The IUPAC nomenclature of organic chemistry is a systematic method of naming organic chemical compounds. It has two simple rules.
Just kidding, it has a bunch of rules that require strict memorization or you risk getting a name wrong. On the positive side, outside of
class the rules of more complex compounds aren't super important and people just look at a structure. The rules are most recently described in Nomenclature of Organic Chemistry: IUPAC Recommendations and Preferred Names 2013 a 1500+ page book that conveniently owns the copyright to them... However, with a little help from Wikipedia we can summarize.
The steps for naming an organic compound are:
- Identification of the parent hydrocarbon chain. This chain must obey the following rules, in order of precedence:
- It should have the maximum number of substituents of the suffix functional group. By suffix, it is meant that the parent functional group should have a suffix, unlike halogen substituents. If more than one functional group is present, the one with highest precedence should be used.
- It should have the maximum number of multiple bonds.
- It should have the maximum number of single bonds.
- It should have the maximum length.
- Identification of the parent functional group, if any, with the highest order of precedence.
- Identification of the side-chains. Side chains are the carbon chains that are not in the parent chain, but are branched off from it.
- Identification of the remaining functional groups, if any, and naming them by their ionic prefixes (such as hydroxy for -OH, oxy for =O, oxyalkane for O-R, etc.).
Different side-chains and functional groups will be grouped together in alphabetical order. (The prefixes di-, tri-, etc. are not taken into consideration for grouping alphabetically. For example, ethyl comes before dihydroxy or dimethyl, as the "e" in "ethyl" precedes the "h" in "dihydroxy" and the "m" in "dimethyl" alphabetically. The "di" is not considered in either case). When both side chains and secondary functional groups are present, they should be written mixed together in one group rather than in two separate groups.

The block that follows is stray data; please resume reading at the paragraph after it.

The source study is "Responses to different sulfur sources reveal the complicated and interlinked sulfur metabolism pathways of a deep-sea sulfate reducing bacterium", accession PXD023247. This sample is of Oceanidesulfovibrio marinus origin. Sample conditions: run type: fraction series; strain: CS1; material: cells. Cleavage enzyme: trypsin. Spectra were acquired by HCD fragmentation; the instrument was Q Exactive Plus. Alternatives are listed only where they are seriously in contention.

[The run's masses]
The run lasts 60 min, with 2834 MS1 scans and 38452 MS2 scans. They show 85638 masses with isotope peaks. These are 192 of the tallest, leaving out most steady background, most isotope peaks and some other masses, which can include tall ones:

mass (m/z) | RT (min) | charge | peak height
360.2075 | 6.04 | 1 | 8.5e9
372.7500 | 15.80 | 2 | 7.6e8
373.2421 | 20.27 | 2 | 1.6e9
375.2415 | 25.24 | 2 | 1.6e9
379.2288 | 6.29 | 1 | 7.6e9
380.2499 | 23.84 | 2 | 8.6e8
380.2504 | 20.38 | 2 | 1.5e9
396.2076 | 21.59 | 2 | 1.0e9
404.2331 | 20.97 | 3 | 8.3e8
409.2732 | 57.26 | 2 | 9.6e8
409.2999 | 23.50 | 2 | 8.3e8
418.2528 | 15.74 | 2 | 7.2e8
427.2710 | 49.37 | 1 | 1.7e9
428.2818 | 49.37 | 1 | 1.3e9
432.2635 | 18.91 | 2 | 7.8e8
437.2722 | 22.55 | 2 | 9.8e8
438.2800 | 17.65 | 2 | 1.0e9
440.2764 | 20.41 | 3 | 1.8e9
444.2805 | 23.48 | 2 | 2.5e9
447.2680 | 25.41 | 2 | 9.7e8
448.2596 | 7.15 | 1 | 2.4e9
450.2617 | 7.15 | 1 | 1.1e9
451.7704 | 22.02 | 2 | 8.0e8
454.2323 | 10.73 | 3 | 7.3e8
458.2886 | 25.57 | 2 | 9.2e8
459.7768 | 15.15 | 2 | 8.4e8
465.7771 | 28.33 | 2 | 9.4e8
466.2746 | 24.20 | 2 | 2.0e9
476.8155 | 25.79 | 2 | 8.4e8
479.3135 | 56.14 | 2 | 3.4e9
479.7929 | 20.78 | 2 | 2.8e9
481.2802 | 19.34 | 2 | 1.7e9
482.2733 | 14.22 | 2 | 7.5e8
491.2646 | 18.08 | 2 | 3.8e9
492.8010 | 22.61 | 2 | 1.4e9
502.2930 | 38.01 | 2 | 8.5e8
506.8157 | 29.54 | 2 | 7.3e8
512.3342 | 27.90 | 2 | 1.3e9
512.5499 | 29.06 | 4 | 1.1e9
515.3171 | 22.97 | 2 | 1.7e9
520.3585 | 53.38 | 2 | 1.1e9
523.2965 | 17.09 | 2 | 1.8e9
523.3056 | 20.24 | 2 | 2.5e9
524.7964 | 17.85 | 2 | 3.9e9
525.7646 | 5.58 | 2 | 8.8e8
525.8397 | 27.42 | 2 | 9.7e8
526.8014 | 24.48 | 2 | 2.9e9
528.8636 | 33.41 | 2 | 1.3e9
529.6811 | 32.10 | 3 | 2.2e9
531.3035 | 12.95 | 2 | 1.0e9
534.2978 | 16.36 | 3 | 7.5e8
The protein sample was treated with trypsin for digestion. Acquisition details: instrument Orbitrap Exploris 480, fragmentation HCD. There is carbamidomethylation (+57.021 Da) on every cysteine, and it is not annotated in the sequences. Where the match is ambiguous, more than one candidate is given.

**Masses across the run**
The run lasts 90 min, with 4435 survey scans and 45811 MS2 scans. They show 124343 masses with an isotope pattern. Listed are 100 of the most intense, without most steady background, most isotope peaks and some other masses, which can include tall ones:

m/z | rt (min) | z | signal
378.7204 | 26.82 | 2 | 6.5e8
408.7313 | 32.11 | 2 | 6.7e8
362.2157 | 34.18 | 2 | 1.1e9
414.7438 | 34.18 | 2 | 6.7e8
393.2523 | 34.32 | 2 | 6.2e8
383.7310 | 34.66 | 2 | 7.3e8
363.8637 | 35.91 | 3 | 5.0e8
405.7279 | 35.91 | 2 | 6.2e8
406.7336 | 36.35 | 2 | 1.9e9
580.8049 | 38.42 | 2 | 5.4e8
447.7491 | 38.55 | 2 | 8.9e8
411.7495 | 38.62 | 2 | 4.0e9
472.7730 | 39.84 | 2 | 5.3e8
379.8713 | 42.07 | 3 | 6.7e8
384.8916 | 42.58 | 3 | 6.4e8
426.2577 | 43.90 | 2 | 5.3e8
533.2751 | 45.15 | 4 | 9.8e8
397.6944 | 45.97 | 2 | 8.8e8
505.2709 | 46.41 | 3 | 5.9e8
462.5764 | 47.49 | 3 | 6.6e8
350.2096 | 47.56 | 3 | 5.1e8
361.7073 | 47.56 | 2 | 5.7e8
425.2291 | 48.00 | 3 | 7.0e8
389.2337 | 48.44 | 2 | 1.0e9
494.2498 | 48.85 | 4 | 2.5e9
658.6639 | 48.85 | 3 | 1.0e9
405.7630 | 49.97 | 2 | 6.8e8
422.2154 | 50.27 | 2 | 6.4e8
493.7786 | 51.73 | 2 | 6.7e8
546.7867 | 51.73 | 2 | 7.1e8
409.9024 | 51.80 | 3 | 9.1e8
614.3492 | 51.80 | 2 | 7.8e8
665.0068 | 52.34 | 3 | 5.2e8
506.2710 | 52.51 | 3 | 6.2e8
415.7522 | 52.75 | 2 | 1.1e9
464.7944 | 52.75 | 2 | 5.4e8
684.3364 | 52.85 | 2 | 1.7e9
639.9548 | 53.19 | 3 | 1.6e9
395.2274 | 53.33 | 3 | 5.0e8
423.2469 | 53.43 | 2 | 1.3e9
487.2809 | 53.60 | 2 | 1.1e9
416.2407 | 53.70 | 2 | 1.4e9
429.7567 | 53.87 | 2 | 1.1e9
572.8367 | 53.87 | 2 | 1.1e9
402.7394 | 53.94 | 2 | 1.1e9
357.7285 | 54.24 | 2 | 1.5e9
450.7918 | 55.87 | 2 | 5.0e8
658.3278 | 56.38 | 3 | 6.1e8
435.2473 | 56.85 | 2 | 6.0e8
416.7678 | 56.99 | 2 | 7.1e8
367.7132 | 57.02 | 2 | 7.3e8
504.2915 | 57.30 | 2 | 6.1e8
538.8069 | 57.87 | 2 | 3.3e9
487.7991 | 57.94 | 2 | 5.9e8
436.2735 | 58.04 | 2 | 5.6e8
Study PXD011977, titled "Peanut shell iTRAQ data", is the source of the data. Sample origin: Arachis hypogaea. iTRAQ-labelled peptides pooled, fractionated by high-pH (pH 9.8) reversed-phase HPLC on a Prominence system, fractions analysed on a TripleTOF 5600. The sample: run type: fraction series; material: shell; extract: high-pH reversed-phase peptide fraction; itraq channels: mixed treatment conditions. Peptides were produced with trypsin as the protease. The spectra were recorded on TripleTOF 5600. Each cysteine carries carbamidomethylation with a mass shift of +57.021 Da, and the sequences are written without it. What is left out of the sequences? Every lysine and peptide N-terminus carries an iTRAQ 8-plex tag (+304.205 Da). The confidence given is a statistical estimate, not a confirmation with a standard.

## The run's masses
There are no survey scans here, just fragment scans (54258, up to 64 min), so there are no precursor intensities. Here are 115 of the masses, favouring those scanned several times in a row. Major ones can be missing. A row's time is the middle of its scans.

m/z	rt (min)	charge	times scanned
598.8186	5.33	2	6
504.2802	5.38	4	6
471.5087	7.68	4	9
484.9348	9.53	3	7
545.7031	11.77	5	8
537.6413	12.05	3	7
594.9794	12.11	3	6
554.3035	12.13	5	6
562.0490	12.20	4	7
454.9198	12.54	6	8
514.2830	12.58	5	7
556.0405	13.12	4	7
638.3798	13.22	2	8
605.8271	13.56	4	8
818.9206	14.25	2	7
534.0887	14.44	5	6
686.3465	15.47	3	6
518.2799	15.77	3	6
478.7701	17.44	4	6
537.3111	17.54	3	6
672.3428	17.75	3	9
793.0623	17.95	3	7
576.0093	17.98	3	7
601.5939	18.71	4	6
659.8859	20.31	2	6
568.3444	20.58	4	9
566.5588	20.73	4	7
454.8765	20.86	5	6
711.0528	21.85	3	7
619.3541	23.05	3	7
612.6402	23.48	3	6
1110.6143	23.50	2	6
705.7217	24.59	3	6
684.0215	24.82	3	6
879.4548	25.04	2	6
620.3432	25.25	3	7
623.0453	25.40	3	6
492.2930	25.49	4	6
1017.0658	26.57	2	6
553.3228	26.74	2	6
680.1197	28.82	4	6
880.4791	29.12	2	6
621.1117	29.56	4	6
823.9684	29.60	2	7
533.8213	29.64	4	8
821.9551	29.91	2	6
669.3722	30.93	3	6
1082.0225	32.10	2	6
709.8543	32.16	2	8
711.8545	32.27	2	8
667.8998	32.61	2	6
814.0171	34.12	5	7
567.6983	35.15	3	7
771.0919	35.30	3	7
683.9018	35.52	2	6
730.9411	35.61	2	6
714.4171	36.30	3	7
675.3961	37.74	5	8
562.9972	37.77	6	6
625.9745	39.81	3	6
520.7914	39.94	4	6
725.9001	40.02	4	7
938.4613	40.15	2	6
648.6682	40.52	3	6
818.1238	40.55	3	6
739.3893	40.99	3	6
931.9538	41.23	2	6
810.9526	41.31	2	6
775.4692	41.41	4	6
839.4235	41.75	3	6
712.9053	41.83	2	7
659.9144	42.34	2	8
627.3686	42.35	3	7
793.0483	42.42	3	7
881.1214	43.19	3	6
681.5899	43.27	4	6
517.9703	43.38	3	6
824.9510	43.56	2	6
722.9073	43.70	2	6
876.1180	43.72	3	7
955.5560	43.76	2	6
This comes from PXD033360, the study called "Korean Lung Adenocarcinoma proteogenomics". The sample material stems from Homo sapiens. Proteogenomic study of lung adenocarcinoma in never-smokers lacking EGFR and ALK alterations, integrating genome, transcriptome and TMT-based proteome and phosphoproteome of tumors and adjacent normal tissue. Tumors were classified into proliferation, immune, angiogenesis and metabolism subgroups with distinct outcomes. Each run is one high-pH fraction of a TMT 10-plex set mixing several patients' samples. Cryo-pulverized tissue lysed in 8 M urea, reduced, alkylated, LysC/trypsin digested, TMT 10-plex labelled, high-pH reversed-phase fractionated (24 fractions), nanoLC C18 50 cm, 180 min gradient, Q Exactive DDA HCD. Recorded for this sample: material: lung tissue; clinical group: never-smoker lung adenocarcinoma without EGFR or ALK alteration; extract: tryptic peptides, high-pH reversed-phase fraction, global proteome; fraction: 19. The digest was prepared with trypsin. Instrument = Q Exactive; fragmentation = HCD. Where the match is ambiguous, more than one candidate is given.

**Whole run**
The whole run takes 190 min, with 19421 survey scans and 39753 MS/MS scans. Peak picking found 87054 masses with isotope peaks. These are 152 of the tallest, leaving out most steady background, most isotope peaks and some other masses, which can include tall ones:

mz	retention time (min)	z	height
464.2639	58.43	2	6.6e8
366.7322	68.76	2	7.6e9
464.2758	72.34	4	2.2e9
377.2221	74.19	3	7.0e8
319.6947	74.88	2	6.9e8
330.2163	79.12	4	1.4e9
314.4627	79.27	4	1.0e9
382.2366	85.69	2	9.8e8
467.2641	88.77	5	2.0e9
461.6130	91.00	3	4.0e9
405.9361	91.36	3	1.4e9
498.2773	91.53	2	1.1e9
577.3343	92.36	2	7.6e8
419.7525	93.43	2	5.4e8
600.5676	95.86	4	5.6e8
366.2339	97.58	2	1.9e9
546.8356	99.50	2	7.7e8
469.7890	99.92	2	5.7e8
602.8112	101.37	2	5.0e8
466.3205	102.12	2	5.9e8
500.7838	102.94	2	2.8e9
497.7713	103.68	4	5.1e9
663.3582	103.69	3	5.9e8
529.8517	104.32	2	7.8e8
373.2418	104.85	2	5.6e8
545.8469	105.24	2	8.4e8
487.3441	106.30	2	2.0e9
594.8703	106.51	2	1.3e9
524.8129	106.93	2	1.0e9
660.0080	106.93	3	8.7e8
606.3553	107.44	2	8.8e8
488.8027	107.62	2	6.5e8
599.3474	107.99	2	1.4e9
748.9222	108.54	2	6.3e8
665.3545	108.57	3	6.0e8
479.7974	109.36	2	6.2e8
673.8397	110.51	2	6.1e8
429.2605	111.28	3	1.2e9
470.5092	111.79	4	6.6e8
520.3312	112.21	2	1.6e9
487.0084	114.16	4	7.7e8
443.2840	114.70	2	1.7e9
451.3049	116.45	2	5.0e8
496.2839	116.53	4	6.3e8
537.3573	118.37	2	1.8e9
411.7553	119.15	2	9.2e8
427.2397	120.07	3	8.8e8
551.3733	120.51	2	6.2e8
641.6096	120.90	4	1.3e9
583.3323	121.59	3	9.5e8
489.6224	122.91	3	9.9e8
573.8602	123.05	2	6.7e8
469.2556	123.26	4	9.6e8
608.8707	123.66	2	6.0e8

- Identification of double/triple bonds.
- Numbering of the chain.
- This is done by first numbering the chain in both directions (left to right and right to left), and then choosing the numbering which follows these rules, in order of precedence
- Has the lowest-numbered locant (or locants) for the suffix functional group. Locants are the numbers on the carbons to which the substituent is directly attached.
- Has the lowest-numbered locants for multiple bonds (The locant of a multiple bond is the number of the adjacent carbon with a lower number).
- Has the lowest-numbered locants for prefixes.
Numbering of the various substituents and bonds with their locants. If there is more than one of the same type of substituent/double bond, a prefix is added showing how many there are ( di – 2 tri – 3 tetra – 4 then as for the number of carbons below with 'a' added)
The numbers for that type of side chain will be grouped in ascending order and written before the name of the side-chain. If there are two side-chains with the same alpha carbon, the number will be written twice. Example: 2,2,3-trimethyl- . If there are both double bonds and triple bonds, "en" (double bond) is written before "yne" (triple bond). When the main functional group is a terminal functional group (a group which can exist only at the end of a chain, like formyl and carboxyl groups), there is no need to number it.
- Arrangement in this form: Group of side chains and secondary functional groups with numbers made in step 3 + prefix of parent hydrocarbon chain (eth, meth) + double/triple bonds with numbers (or "ane") + primary functional group suffix with numbers.
Wherever it says "with numbers", it is understood that between the word and the numbers, the prefix(di-, tri-) is used.
- Adding of punctuation:
- Commas are put between numbers (2 5 5 becomes 2,5,5)
- Hyphens are put between a number and a letter (2 5 5 trimethylheptane becomes 2,5,5-trimethylheptane)
- Successive words are merged into one word (trimethyl heptane becomes trimethylheptane)
Note: IUPAC uses one-word names throughout. This is why all parts are connected.
The finalized name should look like this:
Note: # is used for a number. The group secondary functional groups and side chains may not look the same as shown here, as the side chains and secondary functional groups are arranged alphabetically. The di- and tri- have been used just to show their usage. (di- after #,#, tri- after #,#,#, etc.)